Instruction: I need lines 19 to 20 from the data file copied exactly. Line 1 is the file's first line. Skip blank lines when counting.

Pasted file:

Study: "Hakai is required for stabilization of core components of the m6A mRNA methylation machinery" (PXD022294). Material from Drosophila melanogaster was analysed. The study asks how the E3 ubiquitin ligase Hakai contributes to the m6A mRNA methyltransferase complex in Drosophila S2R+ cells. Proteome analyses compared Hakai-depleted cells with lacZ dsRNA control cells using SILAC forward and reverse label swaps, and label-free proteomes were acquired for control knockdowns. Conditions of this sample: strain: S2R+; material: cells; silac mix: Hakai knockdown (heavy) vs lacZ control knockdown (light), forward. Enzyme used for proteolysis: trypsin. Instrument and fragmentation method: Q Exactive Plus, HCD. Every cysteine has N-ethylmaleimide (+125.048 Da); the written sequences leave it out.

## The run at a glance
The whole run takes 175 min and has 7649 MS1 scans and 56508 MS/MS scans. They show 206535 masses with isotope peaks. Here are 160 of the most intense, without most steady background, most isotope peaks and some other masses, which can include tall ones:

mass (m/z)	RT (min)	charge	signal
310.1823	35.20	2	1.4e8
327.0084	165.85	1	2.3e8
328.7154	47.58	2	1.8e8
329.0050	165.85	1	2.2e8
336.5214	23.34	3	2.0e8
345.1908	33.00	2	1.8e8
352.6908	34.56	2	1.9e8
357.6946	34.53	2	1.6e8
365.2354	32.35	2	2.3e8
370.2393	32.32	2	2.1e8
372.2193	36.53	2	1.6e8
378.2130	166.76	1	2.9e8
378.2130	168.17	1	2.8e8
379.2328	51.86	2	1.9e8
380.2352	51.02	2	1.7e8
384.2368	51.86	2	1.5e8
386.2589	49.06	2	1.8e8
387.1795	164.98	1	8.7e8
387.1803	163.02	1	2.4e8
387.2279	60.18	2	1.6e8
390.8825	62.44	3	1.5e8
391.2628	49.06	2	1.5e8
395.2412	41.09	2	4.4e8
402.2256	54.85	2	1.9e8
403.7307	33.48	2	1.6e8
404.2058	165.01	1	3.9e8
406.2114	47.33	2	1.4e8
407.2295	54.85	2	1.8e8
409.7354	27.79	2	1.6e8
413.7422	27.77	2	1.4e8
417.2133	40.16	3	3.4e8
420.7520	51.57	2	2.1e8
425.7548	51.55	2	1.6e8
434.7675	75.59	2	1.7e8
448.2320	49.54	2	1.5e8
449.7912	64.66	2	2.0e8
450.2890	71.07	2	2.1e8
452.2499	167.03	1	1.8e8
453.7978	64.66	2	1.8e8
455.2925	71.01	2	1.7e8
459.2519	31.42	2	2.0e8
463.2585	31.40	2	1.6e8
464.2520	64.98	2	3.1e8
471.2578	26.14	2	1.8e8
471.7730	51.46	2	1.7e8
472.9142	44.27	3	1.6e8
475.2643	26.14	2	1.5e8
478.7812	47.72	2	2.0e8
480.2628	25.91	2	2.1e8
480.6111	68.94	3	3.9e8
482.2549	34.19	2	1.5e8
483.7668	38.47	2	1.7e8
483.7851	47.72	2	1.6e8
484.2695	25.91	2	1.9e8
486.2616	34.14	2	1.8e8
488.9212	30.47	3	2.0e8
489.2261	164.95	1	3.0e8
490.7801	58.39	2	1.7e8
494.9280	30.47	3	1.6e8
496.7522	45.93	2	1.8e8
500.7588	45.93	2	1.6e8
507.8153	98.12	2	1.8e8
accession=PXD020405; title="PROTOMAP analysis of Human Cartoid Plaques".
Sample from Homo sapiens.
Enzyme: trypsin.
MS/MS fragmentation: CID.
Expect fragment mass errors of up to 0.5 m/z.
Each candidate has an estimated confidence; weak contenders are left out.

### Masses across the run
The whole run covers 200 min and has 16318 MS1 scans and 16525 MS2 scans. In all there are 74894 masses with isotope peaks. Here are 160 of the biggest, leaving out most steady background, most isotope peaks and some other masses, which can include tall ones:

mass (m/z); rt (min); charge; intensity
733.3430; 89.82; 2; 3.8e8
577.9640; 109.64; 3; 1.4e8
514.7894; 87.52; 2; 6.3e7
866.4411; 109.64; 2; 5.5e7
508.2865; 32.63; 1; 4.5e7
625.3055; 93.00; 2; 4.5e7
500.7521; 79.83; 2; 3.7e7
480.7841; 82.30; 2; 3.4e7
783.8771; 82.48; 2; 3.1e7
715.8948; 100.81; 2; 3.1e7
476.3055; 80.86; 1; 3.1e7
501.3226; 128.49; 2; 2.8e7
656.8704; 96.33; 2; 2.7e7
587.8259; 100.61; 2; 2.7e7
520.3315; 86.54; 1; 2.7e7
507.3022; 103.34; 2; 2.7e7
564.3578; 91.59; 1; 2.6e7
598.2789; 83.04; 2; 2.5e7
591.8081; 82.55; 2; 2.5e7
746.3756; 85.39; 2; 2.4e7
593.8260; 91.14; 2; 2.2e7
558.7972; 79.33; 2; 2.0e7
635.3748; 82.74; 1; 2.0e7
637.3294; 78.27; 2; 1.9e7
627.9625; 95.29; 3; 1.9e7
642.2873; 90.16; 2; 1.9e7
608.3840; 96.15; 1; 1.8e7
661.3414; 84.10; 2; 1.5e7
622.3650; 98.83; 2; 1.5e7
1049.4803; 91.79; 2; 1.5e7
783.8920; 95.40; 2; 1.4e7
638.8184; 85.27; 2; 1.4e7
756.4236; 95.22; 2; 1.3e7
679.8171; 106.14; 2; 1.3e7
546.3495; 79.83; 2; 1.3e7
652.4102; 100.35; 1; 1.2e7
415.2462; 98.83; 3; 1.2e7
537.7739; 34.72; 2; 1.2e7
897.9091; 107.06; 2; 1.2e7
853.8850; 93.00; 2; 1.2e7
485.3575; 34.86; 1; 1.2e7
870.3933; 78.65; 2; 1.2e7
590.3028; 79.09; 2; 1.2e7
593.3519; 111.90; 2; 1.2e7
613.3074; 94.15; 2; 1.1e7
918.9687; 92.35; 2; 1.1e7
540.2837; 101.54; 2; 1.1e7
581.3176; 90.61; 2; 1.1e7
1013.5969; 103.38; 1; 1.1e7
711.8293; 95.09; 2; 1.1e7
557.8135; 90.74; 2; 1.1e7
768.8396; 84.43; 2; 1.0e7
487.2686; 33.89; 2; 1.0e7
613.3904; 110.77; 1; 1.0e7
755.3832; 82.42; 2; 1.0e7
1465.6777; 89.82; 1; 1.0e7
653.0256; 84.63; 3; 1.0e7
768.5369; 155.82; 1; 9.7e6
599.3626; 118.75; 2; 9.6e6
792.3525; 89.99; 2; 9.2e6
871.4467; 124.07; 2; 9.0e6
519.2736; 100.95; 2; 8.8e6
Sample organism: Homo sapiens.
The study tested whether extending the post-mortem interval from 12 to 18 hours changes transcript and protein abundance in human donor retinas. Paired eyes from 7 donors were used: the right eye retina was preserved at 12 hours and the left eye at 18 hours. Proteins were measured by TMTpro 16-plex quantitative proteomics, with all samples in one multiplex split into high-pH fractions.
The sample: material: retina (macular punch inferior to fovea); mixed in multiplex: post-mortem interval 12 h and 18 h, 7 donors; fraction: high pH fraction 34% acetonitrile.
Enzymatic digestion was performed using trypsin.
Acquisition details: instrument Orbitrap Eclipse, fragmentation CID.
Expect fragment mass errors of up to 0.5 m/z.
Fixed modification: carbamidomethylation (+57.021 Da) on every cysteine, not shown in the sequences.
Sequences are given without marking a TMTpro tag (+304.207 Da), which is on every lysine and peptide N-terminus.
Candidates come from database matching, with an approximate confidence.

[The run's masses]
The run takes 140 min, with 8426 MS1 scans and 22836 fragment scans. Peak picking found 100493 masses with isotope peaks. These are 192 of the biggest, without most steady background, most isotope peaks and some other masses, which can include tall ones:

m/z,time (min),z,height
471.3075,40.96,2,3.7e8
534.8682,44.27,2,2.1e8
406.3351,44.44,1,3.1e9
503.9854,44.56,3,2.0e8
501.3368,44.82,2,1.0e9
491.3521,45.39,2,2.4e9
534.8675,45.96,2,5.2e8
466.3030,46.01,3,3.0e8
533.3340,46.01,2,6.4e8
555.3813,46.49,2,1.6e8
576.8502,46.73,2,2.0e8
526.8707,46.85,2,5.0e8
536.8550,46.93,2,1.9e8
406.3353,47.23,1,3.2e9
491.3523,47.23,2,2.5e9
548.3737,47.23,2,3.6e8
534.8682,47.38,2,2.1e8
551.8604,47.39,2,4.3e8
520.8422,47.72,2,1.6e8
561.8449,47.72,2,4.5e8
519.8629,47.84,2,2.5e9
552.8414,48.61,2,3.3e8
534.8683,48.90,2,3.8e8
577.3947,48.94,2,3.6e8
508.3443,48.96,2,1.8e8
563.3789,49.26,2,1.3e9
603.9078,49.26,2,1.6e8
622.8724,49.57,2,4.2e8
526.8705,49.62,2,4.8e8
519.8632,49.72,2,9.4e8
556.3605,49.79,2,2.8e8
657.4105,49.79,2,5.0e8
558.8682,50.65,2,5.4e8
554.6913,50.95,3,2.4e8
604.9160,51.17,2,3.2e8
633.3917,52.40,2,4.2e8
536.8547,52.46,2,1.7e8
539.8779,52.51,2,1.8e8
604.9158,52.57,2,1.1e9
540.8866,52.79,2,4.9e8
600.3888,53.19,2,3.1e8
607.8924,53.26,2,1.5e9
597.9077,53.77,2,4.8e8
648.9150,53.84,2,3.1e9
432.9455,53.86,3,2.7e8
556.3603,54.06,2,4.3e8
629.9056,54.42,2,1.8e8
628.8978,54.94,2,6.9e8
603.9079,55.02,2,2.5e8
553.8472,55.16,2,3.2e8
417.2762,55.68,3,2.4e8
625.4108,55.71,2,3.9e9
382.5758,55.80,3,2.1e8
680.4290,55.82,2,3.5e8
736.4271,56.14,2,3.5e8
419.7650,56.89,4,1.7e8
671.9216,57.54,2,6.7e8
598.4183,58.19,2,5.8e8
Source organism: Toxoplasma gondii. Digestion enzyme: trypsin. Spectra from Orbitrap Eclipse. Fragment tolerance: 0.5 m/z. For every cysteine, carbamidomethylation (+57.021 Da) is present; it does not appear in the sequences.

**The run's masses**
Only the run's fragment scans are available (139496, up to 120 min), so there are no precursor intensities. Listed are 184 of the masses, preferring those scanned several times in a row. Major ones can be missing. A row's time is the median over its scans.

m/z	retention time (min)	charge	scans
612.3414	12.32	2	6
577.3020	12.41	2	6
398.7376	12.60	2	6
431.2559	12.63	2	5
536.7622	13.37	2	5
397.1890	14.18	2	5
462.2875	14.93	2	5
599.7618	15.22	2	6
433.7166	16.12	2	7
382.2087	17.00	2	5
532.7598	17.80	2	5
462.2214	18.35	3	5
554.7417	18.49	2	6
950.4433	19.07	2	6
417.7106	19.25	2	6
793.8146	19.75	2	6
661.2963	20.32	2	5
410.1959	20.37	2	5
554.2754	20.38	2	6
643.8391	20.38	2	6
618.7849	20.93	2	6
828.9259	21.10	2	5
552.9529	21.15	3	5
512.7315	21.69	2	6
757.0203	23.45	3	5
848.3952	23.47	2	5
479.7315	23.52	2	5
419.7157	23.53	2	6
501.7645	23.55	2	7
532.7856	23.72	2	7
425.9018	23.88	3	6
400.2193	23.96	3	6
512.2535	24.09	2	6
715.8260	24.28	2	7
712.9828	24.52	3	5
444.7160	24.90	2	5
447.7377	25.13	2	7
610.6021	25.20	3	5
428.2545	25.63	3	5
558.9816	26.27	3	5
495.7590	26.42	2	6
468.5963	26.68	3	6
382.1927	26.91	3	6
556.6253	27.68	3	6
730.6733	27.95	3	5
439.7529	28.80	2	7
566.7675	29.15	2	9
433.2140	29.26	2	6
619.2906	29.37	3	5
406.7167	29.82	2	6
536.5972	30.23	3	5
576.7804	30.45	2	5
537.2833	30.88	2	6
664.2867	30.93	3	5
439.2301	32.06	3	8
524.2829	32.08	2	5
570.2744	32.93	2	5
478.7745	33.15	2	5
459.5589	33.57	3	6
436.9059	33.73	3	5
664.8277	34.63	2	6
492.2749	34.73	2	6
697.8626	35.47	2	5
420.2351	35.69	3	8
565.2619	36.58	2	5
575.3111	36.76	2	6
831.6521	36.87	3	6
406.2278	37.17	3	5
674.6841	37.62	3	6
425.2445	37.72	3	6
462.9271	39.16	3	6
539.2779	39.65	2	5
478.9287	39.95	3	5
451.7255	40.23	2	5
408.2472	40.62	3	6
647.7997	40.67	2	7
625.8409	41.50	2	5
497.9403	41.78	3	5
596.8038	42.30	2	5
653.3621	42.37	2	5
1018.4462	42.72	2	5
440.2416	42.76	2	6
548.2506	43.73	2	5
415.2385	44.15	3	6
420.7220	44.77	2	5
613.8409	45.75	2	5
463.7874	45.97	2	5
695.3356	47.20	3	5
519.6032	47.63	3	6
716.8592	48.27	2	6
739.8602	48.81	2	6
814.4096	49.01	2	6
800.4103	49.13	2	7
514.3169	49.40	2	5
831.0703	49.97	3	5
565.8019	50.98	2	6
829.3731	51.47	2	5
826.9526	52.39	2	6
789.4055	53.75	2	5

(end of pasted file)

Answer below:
380.2352	51.02	2	1.7e8
384.2368	51.86	2	1.5e8